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Mr Prime minister,
Distinguished members of the Assembly,
Dear colleagues ambassadors of the EU member states and other ambassadors,
Dear representatives of judiciary, independent institutions, civil society and media,
Thank you all for coming and thank you to the Museum of Contemporary Arts for hosting us tonight.
This year more than ever before, Day of Europe is not just a celebration of 6 decades of peace and prosperity within the EU borders. It should provide us an opportunity to reflect on its future. I want to share with you tonight 3 of mine reflections.
In recent years citizens of Europe have been confronted with several real, exaggerated or imagined fears and challenges related to globalisation, economic and financial crisis, to security threats and migration situation.
The EU has ultimately been dealing successfully with these challenges. But at the moment of the crises, it did not necessarily appear to have an immediate solution at hand. This led many of its citizens to start turning to the national states or imagined simple – populist solutions for the answers.
So one of the main tasks ahead is to rebuild trust of citizens in the EU as their best vehicle to guarantee peace, security, stability and prosperity on the continent and beyond.
Citizens need Europe that protects, and our partners need Europe that they can count on.
The EU continues to present a strong pull factor, for people of the WB, for other nations in Europe but also for people from other continents. Why is it that overwhelming majority of citizens in the Western Balkans is supporting membership in the EU? Apart from the level of prosperity and normality that exists in the EU, I believe that people are attracted to values and freedoms that the EU represents and guarantees to its citizens.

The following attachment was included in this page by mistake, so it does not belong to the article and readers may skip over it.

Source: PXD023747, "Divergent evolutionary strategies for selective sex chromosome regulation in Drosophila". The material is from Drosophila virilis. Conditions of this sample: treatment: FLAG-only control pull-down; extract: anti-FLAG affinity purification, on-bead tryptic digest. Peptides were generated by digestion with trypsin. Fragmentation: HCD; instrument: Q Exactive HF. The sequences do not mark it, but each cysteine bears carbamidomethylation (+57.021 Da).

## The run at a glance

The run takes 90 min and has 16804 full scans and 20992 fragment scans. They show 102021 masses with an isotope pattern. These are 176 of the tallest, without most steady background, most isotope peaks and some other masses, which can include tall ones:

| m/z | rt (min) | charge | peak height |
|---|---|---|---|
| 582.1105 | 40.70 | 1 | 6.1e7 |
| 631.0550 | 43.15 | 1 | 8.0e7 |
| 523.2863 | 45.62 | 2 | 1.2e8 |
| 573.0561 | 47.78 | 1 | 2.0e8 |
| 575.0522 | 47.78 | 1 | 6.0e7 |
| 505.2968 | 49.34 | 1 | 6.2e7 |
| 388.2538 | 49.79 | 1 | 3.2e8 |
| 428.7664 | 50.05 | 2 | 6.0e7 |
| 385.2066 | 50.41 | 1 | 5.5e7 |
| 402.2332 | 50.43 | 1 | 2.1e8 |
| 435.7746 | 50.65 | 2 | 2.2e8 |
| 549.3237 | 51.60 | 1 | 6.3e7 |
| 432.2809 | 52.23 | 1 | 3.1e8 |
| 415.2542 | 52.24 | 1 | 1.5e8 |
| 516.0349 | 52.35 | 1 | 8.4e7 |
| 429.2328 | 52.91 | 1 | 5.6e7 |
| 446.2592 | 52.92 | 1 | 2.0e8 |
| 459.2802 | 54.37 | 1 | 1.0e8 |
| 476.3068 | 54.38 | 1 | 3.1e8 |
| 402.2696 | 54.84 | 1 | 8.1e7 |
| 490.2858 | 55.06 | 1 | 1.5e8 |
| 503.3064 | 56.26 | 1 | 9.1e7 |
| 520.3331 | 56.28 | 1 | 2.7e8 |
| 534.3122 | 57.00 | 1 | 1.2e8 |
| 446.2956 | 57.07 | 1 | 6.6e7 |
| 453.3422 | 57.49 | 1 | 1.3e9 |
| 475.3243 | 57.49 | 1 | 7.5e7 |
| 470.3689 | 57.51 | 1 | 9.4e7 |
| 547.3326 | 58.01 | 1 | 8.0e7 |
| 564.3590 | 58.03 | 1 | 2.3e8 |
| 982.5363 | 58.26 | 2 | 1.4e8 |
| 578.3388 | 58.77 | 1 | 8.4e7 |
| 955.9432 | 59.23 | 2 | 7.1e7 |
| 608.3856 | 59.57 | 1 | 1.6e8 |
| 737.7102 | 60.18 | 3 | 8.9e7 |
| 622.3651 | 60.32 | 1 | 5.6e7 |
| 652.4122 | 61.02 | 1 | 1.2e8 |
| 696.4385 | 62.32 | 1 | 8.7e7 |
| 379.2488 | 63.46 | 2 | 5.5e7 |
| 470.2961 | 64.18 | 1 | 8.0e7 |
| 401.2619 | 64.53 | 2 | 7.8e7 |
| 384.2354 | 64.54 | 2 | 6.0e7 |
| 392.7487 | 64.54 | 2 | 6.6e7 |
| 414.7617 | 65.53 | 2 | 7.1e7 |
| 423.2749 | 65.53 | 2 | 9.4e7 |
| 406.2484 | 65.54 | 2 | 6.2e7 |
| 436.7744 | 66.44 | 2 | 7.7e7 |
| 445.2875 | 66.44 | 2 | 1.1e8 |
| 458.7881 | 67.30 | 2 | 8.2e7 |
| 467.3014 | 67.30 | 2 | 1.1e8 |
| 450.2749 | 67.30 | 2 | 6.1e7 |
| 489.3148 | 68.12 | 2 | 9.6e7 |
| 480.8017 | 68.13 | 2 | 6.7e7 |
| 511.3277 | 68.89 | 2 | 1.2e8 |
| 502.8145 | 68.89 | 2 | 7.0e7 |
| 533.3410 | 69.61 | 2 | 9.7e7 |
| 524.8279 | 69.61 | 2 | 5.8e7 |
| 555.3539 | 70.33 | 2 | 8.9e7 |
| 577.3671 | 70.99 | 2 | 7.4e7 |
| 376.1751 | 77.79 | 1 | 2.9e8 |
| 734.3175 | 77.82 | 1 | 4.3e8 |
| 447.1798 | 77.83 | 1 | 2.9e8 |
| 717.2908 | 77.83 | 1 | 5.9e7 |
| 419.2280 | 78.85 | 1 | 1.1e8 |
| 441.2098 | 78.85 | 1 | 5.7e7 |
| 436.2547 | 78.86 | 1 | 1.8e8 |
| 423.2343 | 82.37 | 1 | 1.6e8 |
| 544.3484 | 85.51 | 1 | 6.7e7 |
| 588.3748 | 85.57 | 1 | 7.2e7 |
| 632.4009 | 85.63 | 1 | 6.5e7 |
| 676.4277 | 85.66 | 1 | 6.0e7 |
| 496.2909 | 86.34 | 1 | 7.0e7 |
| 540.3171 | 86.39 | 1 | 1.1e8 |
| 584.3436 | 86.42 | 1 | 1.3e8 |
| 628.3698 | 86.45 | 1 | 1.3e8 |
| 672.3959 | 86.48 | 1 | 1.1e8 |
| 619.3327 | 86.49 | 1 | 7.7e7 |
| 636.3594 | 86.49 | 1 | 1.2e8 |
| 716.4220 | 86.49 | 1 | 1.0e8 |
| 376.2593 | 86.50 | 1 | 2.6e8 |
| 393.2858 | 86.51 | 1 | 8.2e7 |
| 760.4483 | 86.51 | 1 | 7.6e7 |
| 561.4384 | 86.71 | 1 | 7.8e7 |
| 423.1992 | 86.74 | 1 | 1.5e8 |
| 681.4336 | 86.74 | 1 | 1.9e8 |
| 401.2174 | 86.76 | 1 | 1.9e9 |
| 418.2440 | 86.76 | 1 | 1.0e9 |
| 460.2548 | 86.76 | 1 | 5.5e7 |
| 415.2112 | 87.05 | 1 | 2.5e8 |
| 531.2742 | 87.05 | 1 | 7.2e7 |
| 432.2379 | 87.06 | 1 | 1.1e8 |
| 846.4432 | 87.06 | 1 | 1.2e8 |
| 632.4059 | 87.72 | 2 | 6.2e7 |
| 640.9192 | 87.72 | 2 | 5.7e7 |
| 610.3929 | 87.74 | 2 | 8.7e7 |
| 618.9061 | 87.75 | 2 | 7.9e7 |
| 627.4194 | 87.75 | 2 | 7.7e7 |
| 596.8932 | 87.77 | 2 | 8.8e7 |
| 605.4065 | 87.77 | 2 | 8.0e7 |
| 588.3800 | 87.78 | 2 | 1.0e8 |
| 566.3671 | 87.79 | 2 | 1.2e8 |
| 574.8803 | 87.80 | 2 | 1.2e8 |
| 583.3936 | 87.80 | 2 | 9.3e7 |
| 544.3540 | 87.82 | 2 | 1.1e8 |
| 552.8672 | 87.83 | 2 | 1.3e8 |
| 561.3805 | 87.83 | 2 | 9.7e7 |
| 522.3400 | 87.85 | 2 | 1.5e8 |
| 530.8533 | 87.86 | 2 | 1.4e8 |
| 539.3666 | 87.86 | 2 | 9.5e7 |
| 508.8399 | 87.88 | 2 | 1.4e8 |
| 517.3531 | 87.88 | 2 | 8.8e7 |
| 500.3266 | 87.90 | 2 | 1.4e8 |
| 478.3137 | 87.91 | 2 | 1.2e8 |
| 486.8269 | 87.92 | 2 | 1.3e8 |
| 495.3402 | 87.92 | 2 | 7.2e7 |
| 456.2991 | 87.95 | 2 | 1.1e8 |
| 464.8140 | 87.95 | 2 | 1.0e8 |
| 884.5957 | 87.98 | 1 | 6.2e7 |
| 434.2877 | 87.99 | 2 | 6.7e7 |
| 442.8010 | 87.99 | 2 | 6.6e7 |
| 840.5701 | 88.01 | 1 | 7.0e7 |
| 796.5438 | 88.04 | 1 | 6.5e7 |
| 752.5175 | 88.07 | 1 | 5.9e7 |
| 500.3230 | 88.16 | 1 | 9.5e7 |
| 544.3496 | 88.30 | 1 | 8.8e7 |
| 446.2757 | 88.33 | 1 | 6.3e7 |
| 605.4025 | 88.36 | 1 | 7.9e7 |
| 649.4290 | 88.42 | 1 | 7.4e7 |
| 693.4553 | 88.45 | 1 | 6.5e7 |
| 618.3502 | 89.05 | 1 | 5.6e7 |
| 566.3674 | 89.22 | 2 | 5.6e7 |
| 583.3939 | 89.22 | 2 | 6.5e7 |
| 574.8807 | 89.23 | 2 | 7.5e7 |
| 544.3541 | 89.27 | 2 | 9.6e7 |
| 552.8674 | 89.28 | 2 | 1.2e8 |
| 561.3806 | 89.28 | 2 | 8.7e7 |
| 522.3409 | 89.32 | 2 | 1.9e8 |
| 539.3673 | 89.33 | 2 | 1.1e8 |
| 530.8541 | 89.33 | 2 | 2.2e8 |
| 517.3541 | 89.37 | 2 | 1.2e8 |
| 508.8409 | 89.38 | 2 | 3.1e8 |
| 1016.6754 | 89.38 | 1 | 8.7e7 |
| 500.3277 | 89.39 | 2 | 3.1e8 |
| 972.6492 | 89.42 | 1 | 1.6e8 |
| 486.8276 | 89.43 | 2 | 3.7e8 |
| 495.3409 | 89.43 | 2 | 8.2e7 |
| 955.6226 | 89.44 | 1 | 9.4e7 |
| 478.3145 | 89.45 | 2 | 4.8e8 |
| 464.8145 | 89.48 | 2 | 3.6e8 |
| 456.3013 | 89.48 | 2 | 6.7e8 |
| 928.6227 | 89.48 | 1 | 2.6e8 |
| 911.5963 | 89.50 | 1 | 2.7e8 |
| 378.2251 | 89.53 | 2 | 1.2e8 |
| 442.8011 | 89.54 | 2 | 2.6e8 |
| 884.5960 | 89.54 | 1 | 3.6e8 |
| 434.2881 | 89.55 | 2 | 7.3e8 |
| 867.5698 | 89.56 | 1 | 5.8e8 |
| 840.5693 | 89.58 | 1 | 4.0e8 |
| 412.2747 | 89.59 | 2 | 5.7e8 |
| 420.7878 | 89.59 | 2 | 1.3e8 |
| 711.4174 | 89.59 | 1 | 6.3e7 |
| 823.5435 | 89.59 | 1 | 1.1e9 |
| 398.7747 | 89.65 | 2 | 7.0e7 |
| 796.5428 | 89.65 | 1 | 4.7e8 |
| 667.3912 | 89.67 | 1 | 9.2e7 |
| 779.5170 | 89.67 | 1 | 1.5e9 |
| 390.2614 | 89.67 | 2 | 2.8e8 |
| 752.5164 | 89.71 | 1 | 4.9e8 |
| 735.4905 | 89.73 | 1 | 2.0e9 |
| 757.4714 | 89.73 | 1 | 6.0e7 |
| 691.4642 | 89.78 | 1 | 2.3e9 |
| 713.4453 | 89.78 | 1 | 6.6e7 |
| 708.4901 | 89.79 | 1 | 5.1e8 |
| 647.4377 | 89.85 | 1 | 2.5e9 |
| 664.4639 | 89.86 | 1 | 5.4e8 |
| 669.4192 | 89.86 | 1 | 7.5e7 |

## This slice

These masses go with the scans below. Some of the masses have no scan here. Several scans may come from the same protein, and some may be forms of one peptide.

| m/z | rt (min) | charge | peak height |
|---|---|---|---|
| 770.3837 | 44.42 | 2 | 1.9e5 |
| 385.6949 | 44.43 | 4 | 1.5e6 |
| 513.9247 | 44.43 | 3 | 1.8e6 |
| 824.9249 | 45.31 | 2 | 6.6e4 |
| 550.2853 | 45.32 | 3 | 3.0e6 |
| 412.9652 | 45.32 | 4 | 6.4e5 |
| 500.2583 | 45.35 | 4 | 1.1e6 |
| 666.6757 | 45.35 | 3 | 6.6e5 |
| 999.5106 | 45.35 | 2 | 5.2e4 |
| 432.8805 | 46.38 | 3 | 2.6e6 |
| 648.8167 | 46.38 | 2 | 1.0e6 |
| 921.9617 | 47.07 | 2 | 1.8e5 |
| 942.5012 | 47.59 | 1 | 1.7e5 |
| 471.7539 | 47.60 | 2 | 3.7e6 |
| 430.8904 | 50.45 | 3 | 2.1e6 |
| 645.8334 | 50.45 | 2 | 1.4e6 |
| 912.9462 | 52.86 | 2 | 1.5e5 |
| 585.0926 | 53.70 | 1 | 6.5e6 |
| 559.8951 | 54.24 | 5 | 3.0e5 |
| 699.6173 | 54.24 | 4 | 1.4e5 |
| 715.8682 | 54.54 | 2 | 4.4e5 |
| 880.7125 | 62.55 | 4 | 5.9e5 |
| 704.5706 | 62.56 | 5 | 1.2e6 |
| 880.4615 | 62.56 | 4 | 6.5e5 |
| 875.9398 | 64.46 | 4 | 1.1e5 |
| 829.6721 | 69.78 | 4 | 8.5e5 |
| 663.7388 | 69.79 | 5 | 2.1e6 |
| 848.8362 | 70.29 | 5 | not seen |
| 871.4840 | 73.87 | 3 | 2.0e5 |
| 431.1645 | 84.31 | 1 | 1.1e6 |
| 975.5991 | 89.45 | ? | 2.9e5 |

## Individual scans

However, the EU as we know it, based on principles and values enshrined in the article 2 of the Lisbon treaty as well as in the Charter of fundamental rights, and the EU as force for good in international relations, cannot and should not be taken for granted. It is being challenged from within and from outside.
The third and last reflection for tonight goes to you as future citizens of the union. It is in your strong interest, as well as responsibility to see that the union not only rebuilds its trust with its citizens and reinstates as the continent´s best promise for peace, security and prosperity, but also that it remains champion of civic liberties, of democratic political institutions, of rule of law, of political, economic and social rights, of freedom of movement of people, good and capital, of social justice, equality and solidarity.
President Tusk said recently here in Skopje that by implementing reforms, by building one society for all, by committing to consensus building on national issues, by partnering on migration challenge, by building relations with your neighbours, you are refreshing European trust in the region.
The current debate in Europe is therefore not something you should be observing from afar. You should find your place and contribute to these discussions. The future of the EU we are discussing and fighting for today is the future EU you are going to live in.
Let me conclude by an appeal: the European Union is our common most powerful tool. So let's speak up and stand up together for a strong Europe, Europe of the future.